RPS votes to perform maintenance updates to George Mason ES - NBC12 - WWBT - Richmond, VA News On Your Side

RPS votes to perform maintenance updates to George Mason ES

George Mason Elementary (Source: NBC12) George Mason Elementary (Source: NBC12)
RICHMOND, VA (WWBT) -

Students and teachers at Richmond's George Mason Elementary will not have to relocate when the school year starts in September.

The school board made the decision on Monday night. The school board is unveiling what leaders will do to get a handle on deplorable conditions at the aging school.

It's going to take big bucks to get the situation under control. That reality finds school leaders determining what they can do right now, and what they can't handle without a little extra help.

Rodent and insect problems, issues with the bathrooms, an aging infrastructure -- the list goes on.

"O, there's no exaggeration whatsoever. I mean, the rodent dropping,” said 3rd grade teacher Derrick Bates.

It can make it challenging for him to reach his students.

"The heating and air conditioning. If the kids are uncomfortable, they're not going to focus. If it's too hot, they'll just fall asleep or not do the work,” Bates said.

It's why parents and staff have rallied for the school board to do something about George Mason Elementary. One solution was to move the entire school out and transfer students to Franklin Military Academy. Monday night, the board decided not to go that route.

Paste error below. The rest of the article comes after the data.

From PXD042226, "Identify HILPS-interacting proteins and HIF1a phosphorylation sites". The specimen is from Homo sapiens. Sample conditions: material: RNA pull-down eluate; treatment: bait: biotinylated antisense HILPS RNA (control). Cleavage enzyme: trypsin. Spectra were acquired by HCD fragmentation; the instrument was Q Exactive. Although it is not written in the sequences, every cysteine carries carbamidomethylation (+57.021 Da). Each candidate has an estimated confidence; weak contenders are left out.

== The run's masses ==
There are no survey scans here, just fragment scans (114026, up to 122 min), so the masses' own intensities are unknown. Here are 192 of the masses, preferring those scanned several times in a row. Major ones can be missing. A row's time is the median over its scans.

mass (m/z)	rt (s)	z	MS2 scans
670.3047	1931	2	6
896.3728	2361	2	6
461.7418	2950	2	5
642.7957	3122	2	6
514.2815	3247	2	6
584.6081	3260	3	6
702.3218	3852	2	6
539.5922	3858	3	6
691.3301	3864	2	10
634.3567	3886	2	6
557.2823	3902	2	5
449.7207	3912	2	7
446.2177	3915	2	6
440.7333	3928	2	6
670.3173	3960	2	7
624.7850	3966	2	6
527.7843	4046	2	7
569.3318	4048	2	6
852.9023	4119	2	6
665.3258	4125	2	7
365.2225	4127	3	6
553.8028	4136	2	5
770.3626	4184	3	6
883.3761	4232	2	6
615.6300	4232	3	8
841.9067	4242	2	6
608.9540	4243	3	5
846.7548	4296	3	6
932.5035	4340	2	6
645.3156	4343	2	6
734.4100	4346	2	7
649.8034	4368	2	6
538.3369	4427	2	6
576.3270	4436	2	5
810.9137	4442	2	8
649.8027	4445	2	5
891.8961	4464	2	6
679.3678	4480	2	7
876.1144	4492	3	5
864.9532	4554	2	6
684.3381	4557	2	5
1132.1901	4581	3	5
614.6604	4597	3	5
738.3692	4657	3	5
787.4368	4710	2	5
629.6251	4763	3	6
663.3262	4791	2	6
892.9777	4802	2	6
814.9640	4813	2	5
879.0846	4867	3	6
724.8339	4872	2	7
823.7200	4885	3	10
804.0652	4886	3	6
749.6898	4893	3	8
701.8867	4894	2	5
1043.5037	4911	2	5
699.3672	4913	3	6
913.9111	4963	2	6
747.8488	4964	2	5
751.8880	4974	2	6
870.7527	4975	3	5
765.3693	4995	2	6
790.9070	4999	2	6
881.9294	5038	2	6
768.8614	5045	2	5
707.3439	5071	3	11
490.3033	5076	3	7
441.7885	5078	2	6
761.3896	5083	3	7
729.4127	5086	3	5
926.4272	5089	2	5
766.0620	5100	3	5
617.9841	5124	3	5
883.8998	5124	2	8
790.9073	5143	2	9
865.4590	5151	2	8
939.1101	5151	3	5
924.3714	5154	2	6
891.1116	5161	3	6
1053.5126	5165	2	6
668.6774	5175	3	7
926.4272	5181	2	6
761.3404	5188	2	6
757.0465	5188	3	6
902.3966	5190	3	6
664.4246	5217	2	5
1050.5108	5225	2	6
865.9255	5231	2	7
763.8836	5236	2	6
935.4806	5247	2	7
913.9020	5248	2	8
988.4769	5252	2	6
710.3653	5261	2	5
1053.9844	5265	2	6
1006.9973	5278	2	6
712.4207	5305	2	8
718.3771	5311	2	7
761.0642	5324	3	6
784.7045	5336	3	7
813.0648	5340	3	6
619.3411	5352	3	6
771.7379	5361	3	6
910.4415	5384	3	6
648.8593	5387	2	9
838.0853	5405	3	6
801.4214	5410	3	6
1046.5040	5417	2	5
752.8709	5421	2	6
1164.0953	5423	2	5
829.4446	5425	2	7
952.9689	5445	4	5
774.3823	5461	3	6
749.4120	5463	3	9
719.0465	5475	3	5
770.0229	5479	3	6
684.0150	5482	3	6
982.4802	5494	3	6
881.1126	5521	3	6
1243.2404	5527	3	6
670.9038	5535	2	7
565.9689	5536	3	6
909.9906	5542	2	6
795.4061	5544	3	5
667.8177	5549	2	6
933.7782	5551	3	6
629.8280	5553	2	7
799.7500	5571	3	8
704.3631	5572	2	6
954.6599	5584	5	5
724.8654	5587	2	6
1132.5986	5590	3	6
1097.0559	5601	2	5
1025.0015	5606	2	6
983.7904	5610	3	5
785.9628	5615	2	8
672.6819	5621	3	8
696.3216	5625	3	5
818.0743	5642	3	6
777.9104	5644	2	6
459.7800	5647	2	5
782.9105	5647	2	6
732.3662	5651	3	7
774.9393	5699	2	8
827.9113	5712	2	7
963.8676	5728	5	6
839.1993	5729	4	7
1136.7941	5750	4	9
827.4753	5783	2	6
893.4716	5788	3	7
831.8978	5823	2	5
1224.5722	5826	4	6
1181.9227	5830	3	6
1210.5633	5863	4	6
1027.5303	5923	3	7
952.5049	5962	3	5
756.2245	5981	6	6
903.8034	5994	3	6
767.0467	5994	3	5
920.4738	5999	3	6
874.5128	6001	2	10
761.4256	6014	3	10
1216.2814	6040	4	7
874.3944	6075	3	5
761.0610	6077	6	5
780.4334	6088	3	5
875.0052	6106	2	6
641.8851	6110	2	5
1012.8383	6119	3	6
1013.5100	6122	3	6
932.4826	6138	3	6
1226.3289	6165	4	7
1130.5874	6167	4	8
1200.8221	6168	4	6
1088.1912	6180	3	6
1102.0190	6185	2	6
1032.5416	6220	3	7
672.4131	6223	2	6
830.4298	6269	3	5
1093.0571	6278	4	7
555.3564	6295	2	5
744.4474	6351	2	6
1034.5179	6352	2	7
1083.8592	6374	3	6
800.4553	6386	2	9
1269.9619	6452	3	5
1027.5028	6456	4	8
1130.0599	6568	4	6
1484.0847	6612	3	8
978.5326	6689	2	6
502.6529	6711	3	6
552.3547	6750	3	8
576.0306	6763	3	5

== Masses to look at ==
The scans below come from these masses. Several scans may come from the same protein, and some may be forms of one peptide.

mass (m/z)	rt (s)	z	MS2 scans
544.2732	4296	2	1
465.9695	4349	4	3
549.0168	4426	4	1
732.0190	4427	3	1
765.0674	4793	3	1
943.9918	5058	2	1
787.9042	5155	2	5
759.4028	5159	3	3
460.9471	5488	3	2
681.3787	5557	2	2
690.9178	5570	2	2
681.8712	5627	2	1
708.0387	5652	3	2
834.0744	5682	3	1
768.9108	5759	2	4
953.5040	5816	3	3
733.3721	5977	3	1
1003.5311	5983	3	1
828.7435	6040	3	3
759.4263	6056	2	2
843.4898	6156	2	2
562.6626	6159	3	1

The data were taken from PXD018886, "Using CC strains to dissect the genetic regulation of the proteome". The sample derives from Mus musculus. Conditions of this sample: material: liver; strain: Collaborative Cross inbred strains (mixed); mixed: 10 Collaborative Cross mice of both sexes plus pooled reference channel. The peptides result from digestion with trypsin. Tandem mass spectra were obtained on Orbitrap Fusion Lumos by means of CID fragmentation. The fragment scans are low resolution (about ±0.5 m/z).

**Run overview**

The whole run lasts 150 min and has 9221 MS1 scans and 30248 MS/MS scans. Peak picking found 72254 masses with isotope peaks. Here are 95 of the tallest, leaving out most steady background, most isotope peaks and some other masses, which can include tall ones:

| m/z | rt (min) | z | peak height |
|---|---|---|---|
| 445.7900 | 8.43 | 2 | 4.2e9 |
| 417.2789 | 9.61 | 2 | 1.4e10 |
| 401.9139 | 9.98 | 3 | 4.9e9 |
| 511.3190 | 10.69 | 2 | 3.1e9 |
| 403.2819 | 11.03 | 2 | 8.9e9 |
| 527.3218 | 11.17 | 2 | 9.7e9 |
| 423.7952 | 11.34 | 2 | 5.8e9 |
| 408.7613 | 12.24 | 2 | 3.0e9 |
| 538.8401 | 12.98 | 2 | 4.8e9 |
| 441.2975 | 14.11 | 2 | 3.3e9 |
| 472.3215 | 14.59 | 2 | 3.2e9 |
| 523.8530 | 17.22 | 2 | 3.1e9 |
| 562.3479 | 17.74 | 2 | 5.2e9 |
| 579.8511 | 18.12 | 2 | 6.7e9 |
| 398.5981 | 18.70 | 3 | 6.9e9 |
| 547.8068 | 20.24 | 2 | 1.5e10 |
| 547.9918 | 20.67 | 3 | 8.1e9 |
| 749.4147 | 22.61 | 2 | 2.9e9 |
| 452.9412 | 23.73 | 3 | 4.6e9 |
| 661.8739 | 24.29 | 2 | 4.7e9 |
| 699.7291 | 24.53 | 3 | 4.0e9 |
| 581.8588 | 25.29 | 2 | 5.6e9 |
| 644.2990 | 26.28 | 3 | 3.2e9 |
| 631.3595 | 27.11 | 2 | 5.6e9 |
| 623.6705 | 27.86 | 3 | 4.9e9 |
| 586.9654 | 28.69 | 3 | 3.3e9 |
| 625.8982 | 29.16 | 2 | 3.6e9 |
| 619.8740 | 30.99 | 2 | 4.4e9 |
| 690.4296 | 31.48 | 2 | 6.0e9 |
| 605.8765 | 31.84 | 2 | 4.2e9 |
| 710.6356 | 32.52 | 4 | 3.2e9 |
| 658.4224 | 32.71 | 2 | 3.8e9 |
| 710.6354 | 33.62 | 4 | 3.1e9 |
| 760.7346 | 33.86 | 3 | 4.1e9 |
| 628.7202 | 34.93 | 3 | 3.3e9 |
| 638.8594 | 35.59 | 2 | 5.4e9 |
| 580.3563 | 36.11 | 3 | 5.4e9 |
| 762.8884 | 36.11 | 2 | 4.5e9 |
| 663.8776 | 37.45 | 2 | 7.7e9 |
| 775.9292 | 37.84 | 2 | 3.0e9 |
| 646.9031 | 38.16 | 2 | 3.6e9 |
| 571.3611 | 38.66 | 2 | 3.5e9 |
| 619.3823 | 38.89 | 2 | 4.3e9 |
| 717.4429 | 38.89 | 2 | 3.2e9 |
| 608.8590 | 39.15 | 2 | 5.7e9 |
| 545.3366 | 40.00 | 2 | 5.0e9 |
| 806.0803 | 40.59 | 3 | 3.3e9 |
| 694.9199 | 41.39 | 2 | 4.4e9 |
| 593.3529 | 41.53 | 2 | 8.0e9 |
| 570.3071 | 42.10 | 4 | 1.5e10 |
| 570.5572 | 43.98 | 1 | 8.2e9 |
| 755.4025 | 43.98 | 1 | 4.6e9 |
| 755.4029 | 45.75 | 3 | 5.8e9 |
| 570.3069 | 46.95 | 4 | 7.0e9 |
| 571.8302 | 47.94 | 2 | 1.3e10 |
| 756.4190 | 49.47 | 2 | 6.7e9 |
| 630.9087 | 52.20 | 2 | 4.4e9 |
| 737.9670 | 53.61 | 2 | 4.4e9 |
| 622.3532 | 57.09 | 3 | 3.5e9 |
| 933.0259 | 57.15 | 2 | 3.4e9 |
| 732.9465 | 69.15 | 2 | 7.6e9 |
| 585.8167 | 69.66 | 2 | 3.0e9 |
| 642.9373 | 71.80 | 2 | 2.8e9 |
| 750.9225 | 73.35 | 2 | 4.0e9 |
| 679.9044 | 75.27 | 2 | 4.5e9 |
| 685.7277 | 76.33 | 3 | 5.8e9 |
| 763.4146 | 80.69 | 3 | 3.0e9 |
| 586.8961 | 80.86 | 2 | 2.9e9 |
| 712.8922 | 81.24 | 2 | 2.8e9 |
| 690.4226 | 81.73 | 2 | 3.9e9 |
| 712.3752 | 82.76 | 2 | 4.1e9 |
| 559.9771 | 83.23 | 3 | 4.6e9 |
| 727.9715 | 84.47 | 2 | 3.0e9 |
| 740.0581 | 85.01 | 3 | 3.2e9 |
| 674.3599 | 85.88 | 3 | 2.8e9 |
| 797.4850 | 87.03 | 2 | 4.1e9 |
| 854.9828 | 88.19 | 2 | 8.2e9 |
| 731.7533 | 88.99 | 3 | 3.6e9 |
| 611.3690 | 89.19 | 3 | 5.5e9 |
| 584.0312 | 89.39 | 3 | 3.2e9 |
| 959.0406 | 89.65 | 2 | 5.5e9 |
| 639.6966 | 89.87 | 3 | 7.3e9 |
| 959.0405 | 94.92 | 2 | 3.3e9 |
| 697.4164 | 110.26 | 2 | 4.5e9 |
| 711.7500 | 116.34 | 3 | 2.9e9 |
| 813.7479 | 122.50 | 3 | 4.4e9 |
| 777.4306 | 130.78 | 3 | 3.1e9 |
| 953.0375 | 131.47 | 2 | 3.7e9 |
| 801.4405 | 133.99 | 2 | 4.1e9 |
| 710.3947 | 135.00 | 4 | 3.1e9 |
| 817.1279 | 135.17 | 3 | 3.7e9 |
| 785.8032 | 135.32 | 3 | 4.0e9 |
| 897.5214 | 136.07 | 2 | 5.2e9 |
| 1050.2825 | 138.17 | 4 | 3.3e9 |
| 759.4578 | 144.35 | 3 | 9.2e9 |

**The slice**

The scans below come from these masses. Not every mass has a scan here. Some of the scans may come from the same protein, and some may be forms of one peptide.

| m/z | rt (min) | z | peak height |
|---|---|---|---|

"Disrupting our students, number one. We’ve been in a community. Our students are asking, ‘What's going on? What's going to happen to us?' ” said 4th
grade teacher Hope Talley.

Instead, the school system will invest some $105,000 right away for immediate improvements in time for the new school year. That includes giving George Mason a deep cleaning, painting, making repairs to the bathrooms, and conducting monthly indoor air quality tests. But that's a short-term solution. What the Interim Superintendent Thomas Kranz really wants is a brand new building altogether, which would only take two years to build.

"What’s needed right now is funding for that school,” Kranz said.

On Monday, the board voted to place Mason at the top of its priority list when seeking funds for new schools.

"It's higher than RPS school board at this point. Now, we need to get the mayor involved, get the city council involved, get the General Assembly involved because the funding is there in the state. It's just not being allotted to the correct areas,” Bates said.

Kranz also says RPS still has a little over 100 teaching vacancies. He admits one reason is that staff members at the central office haven't been returning calls in order to get those applications rolling. He said he's working on changing that culture.

"We weren’t customer service oriented,” he said.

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